"Definitely on the library, if I had to go build 23,000 square feet," he said. "First you have to buy the land. Originally, I think we were at $5.2 million or $5.5 million (for the library), but we have a pretty good building.
"Over on William Street our plus there is that it was a large piece of property with lots of parking that did not require me to do a lot with nutrient runoff. That is huge -- a million dollar expense. When people hear $13 million, it is a lot of money, but I told the board that I feel like with changes in health care that health departments, and health departments get a little stigma, I see it turning into sort of a health service center. You are going to see some primary care clinics because health care is changing."
Smith said he and several commissioners are concerned about Wayne Memorial Hospital. The hospital has hired doctors, but the county continues to lose doctors, he said.
"If that is the case, where are our people going to get health care if I am losing primary health care physicians?" he said. "They have got to go somewhere, and the hospital cannot do it all and remain profitable. They cannot see indigent walk in off the street, or all Medicaid folks. We have to find some balance there to keep the hospital profitable.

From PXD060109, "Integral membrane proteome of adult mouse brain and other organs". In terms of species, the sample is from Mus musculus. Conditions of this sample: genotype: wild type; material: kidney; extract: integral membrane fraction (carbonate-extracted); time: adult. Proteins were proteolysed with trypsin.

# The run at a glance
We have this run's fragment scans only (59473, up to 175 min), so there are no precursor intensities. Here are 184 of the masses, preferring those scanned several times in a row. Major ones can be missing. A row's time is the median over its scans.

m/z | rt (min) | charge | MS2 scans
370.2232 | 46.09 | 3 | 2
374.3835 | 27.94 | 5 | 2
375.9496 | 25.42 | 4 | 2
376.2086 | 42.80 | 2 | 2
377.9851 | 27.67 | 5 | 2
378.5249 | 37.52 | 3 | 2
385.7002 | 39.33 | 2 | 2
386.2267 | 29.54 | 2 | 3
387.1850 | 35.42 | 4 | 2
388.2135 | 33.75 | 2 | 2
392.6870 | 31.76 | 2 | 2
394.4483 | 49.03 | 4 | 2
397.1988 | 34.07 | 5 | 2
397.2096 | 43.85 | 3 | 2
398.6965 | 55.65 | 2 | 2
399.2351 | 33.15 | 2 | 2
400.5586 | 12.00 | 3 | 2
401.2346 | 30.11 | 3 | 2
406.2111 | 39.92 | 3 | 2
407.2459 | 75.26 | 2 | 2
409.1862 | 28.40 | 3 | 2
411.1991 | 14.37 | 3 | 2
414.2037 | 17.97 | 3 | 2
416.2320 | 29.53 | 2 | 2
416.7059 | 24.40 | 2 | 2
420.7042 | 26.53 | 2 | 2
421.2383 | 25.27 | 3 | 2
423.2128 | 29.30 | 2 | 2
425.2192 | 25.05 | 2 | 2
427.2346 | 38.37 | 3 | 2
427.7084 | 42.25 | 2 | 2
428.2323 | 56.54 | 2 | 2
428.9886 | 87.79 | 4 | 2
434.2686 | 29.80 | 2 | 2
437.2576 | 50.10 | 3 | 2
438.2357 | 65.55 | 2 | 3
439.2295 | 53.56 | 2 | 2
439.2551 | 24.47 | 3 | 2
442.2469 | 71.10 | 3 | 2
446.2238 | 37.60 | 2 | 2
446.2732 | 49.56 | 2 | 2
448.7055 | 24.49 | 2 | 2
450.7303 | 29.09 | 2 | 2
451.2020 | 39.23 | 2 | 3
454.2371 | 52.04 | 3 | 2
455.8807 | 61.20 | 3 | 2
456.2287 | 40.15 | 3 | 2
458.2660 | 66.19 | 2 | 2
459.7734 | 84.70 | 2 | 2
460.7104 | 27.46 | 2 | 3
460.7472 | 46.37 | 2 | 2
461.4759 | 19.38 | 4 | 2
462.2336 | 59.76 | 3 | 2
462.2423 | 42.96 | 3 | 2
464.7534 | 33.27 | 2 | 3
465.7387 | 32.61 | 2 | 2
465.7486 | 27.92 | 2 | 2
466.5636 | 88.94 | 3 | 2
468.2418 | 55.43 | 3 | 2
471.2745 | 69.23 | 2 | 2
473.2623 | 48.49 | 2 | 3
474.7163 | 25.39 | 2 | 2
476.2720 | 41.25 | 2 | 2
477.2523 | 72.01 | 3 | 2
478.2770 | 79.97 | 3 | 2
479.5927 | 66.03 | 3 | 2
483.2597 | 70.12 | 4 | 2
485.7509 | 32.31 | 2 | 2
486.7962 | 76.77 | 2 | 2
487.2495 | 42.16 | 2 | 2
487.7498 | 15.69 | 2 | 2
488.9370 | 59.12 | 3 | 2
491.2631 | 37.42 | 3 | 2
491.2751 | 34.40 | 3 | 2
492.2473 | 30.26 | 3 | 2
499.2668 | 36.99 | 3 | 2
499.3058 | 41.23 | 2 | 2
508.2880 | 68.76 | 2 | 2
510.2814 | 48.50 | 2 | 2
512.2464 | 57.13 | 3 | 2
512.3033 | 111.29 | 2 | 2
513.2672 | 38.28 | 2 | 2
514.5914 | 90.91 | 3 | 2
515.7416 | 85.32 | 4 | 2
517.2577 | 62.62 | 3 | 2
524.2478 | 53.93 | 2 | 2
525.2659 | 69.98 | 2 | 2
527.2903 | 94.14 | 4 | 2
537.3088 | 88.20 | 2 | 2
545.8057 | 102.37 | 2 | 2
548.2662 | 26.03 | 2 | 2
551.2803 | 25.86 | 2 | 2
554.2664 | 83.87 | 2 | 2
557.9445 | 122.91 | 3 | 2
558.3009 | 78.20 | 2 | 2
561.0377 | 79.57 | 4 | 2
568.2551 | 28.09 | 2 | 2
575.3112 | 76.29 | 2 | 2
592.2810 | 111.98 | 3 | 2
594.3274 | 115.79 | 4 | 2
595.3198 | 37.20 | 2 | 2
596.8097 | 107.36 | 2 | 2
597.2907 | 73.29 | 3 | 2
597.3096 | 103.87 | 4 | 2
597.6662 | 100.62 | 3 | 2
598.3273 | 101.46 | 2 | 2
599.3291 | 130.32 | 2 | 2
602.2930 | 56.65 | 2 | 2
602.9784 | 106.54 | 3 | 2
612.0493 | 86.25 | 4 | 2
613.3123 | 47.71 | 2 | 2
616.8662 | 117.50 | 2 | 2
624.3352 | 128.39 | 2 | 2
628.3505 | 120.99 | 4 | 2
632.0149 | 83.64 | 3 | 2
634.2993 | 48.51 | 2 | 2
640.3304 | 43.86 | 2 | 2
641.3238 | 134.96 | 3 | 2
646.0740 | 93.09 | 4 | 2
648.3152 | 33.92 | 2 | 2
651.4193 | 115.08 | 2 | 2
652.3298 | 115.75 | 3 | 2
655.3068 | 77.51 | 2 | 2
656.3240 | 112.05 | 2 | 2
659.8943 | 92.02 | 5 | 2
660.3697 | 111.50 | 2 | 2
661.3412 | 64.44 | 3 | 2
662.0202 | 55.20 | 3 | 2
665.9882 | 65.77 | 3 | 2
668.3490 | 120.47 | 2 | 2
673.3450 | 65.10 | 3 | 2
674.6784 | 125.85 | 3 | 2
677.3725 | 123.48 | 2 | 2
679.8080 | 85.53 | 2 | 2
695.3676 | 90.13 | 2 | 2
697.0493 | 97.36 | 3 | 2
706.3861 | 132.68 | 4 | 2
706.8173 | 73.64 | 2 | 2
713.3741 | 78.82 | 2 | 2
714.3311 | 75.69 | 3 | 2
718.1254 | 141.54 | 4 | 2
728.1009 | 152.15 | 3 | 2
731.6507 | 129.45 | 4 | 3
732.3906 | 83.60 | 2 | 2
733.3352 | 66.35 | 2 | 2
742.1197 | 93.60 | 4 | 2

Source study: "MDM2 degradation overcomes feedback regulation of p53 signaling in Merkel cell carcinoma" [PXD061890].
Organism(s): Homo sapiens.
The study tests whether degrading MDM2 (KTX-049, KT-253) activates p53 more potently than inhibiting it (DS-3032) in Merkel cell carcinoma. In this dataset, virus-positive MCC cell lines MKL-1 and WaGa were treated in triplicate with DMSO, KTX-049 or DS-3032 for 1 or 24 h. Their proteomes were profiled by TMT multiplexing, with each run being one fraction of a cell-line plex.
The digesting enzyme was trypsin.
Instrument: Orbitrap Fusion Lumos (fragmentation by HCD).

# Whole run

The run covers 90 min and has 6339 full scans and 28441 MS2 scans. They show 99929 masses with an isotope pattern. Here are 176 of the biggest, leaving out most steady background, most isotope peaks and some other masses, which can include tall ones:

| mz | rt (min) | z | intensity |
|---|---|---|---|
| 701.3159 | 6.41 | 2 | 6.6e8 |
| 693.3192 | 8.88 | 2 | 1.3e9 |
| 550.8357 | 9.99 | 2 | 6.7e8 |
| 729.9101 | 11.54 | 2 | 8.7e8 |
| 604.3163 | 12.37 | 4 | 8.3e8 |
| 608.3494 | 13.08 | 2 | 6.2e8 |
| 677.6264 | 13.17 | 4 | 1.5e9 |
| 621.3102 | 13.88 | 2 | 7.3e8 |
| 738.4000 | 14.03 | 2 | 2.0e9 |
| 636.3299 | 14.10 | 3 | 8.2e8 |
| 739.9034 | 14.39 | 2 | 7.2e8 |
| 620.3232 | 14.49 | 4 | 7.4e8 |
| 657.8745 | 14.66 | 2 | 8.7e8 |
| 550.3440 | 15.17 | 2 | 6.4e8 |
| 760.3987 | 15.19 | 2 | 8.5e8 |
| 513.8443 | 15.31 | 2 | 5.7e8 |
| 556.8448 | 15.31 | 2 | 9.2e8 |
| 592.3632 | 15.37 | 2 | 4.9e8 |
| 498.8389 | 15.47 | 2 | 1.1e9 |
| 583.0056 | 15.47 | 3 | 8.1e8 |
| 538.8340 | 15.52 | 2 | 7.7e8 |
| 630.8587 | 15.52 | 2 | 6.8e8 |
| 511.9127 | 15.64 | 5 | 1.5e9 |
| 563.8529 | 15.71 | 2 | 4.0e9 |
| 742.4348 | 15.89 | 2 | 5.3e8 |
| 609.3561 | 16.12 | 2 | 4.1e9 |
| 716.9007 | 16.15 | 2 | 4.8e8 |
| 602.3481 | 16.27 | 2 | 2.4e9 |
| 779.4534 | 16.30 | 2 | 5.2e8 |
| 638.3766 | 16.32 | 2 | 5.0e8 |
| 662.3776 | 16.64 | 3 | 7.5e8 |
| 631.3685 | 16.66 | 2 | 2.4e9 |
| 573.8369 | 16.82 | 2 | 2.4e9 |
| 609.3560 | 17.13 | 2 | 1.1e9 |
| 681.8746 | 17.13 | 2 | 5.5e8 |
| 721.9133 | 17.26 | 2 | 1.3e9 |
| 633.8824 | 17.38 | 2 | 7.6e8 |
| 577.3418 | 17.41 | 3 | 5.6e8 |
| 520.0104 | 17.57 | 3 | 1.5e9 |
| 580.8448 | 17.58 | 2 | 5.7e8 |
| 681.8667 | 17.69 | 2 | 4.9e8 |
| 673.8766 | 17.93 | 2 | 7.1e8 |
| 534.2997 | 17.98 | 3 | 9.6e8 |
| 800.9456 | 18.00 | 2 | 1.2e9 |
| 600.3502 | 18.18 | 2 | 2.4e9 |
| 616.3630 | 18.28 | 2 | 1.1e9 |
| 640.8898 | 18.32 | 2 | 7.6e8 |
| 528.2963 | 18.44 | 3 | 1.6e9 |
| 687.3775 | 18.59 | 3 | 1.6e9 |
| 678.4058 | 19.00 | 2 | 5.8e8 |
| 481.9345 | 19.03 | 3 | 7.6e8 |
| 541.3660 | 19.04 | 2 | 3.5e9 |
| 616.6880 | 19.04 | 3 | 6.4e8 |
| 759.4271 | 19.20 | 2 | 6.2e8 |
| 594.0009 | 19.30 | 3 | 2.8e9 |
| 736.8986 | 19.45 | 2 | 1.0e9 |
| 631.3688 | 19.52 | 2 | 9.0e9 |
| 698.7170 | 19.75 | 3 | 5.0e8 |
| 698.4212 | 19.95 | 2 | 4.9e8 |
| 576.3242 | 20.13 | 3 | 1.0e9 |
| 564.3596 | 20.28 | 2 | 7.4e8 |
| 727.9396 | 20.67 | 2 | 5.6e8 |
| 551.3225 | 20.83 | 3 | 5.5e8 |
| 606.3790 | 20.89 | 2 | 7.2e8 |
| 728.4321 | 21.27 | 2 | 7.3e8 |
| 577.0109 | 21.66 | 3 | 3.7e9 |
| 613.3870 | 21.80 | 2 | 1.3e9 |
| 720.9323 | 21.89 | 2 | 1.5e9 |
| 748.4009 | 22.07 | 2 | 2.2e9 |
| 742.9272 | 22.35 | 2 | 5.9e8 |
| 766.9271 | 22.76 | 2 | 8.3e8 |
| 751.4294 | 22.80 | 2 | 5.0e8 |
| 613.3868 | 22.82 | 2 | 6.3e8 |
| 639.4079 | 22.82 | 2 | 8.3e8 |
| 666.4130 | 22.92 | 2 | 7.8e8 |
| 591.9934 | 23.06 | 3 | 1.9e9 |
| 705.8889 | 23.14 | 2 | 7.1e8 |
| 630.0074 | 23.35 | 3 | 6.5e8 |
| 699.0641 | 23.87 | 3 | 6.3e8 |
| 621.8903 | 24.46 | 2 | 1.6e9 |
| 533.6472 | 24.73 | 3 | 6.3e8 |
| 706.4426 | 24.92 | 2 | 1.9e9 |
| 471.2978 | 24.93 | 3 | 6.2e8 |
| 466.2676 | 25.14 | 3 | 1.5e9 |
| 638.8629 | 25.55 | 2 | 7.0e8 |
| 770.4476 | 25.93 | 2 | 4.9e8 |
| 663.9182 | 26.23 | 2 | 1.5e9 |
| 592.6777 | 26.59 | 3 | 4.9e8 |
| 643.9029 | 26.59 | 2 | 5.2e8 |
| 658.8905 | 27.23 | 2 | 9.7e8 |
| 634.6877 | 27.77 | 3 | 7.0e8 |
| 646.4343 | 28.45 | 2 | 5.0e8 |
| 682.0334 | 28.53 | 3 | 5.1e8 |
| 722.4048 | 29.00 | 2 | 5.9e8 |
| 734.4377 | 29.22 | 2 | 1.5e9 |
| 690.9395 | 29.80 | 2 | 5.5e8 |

"That hospital is a great resource for our community and without it, we would be in trouble. We have to do what we can to make that hospital strong, and I think building the right type of Health Department we can keep our hospital strong."
Approximately 15,581 square feet of the new library would be used for library services and is expected to have shelving capacity for more than 67,000 items including 20,000 children's books and audiovisual items, 40,000 adult and teen books, and 7,000 audiovisual items.
It will have separate areas for small children and teens, an exterior courtyard, a wireless Internet connection and a public meeting space that also would be available after hours. There would be several smaller study spaces as well as a place just for reading.
The outdoor courtyard that probably would be located on the large sidewalk area in front of the new library that would be accessed from inside the library.
There will be areas for displays, too.
People interested in making a donation to the library should contact Mrs. Williams at 581-3628 or Greg Eloshway at Southern Bank at 658-7000.
People also may go by the library on North Chestnut Street and pick up information or drop off donations.
Checks should be made payable to Wayne County Public Library, and the Steele Memorial Building Project should be indicated on the checks. Checks may be mailed to the Wayne County Public Library, 1001 E. Ash St., Goldsboro, N.C. 27530.